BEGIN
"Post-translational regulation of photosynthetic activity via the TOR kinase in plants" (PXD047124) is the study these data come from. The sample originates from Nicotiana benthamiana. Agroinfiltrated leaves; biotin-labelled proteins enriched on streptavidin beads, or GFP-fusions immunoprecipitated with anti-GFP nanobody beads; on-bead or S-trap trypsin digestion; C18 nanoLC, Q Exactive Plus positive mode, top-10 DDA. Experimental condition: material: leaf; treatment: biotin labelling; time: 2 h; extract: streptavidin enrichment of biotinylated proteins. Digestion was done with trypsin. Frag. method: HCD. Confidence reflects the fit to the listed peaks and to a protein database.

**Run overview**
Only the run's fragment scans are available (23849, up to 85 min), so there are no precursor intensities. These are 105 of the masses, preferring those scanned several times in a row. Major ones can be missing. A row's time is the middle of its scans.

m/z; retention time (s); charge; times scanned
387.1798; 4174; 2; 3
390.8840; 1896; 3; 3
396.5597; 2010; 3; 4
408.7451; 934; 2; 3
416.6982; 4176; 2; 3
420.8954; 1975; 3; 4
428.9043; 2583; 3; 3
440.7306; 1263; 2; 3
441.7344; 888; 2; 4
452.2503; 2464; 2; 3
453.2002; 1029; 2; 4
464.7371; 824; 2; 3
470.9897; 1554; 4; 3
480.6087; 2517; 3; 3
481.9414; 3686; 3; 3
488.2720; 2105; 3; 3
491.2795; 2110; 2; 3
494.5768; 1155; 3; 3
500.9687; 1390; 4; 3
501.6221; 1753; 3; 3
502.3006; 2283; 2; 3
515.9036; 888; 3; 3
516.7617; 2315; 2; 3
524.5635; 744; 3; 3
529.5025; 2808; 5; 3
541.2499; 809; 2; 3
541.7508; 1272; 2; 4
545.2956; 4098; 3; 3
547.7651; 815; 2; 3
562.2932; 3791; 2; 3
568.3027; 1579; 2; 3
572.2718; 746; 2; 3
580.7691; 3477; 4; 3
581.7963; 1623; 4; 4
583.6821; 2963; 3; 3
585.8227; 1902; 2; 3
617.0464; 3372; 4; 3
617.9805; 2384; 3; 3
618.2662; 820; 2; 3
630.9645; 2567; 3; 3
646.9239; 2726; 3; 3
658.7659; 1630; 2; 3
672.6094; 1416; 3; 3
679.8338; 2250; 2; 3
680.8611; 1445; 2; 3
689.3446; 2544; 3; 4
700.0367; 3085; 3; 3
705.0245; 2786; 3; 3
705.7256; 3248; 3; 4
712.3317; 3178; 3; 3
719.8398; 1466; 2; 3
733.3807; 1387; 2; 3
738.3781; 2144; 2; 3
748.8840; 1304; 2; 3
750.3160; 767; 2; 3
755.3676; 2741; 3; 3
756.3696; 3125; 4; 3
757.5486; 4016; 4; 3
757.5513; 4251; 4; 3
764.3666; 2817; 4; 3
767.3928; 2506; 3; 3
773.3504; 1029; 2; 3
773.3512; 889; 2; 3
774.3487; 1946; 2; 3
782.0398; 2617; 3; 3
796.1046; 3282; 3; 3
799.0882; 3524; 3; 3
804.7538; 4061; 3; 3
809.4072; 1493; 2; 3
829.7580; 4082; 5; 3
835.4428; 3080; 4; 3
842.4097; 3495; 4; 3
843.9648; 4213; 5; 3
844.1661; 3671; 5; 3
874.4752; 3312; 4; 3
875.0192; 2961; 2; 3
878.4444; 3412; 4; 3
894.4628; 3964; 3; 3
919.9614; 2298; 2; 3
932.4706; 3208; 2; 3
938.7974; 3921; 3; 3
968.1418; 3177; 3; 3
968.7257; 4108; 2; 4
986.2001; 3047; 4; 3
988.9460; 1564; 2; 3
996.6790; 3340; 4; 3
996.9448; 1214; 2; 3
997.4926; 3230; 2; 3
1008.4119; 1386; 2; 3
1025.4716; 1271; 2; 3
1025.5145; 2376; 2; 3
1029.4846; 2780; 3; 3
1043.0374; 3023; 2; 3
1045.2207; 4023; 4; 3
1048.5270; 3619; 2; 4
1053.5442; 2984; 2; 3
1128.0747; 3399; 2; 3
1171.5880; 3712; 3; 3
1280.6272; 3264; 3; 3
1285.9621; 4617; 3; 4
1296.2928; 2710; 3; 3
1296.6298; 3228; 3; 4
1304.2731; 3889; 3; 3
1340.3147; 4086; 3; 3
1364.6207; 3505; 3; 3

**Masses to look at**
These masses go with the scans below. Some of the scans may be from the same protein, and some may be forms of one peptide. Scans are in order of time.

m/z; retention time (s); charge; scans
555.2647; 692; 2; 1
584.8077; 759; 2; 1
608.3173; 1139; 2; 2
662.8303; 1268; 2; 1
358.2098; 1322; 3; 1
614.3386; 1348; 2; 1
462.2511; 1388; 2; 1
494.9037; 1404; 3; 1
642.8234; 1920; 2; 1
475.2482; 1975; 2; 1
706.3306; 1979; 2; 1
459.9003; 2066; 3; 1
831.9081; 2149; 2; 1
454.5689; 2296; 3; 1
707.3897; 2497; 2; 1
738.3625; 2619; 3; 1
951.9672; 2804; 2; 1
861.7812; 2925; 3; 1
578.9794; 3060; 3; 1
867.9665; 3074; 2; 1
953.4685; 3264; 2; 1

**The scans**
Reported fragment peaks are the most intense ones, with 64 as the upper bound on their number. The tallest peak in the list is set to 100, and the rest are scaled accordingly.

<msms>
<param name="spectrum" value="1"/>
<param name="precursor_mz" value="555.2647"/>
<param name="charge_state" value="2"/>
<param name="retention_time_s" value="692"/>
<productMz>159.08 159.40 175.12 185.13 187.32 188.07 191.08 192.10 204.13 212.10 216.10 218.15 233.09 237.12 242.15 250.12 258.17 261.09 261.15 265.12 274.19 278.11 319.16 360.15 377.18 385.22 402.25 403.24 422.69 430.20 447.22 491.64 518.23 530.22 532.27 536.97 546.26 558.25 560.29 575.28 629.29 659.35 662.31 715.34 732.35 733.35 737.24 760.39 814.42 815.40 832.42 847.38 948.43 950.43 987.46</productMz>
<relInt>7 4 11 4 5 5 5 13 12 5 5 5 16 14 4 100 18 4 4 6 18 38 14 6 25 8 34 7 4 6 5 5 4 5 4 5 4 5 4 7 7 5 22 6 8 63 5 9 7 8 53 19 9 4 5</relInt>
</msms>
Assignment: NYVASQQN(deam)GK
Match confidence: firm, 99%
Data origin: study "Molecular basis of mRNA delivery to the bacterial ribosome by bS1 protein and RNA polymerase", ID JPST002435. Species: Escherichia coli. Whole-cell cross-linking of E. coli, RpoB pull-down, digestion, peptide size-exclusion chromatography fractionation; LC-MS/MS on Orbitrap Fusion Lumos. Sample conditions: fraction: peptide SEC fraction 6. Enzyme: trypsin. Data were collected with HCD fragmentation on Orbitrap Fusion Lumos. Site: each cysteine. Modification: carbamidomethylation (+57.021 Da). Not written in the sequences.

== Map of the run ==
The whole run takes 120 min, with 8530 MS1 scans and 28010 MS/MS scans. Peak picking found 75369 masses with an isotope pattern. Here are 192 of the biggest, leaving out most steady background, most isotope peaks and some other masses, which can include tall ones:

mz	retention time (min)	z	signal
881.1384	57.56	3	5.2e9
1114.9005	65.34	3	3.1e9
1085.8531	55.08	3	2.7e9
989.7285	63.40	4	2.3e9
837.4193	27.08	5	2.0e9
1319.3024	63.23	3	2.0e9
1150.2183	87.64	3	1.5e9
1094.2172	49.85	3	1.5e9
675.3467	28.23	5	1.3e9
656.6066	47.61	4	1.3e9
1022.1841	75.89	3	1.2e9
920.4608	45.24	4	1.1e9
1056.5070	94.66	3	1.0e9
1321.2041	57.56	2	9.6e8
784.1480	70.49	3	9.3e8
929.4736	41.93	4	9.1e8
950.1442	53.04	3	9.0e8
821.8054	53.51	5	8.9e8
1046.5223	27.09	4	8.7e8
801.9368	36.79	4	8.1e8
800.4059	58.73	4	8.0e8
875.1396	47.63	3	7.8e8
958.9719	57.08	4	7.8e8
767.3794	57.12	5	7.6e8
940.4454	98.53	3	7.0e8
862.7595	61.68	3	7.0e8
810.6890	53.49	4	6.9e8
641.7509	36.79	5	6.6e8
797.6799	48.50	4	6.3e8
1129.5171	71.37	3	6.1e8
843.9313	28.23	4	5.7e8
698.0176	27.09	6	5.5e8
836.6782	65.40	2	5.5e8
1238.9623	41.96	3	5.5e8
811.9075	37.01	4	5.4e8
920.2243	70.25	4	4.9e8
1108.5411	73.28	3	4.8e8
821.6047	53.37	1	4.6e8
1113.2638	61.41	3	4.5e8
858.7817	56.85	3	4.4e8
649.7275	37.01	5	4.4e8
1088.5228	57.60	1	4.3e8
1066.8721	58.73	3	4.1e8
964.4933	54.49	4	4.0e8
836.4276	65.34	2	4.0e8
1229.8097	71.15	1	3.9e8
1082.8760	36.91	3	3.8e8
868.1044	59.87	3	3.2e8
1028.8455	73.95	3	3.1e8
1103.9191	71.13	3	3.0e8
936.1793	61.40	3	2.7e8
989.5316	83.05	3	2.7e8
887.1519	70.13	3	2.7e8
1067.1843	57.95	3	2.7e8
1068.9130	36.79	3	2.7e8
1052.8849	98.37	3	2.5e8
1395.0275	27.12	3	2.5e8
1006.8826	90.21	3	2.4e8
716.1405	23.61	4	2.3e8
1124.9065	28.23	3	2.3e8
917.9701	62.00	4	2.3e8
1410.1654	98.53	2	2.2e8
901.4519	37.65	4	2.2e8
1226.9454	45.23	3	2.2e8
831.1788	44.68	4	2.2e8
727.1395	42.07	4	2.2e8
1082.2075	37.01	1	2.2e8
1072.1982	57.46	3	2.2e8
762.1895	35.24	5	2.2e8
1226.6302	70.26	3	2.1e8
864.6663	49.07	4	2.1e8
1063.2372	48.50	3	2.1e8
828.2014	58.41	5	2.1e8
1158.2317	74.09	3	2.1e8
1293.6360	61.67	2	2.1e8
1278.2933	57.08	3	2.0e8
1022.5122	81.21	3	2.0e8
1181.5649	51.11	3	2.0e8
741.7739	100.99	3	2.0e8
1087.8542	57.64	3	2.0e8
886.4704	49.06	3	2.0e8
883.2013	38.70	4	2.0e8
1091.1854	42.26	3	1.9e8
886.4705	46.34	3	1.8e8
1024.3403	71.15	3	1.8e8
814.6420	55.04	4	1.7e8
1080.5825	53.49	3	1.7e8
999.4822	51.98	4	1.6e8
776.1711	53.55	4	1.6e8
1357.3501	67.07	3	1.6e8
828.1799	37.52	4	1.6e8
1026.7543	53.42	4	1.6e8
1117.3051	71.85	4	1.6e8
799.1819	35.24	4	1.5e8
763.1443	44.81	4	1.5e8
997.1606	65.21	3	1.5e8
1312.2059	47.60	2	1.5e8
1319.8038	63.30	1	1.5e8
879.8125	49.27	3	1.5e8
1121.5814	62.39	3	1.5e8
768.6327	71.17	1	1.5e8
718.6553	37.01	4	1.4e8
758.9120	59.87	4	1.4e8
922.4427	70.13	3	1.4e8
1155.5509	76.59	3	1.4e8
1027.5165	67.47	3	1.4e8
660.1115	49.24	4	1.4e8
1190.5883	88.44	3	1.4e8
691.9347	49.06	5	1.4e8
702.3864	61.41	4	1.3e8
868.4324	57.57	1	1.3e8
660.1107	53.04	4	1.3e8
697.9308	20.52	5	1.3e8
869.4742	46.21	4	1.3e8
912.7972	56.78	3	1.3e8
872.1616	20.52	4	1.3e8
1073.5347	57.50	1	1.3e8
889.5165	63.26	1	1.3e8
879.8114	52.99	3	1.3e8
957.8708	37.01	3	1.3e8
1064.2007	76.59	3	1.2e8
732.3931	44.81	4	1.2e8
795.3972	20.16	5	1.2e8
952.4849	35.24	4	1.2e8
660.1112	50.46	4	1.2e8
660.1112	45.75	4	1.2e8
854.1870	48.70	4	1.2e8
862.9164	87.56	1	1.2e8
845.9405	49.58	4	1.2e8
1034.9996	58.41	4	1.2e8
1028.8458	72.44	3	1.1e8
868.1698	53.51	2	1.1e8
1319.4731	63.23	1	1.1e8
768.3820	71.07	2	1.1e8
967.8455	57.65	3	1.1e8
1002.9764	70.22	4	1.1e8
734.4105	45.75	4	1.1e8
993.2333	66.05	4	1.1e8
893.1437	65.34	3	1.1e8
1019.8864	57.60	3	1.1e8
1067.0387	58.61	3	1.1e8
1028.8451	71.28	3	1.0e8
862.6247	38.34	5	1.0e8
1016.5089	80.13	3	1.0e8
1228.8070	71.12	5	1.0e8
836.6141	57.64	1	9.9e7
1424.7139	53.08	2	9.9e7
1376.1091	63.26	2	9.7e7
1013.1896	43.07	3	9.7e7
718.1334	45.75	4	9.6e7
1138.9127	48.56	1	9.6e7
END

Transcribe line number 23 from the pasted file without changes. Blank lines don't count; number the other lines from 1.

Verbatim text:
500.9687; 1390; 4; 3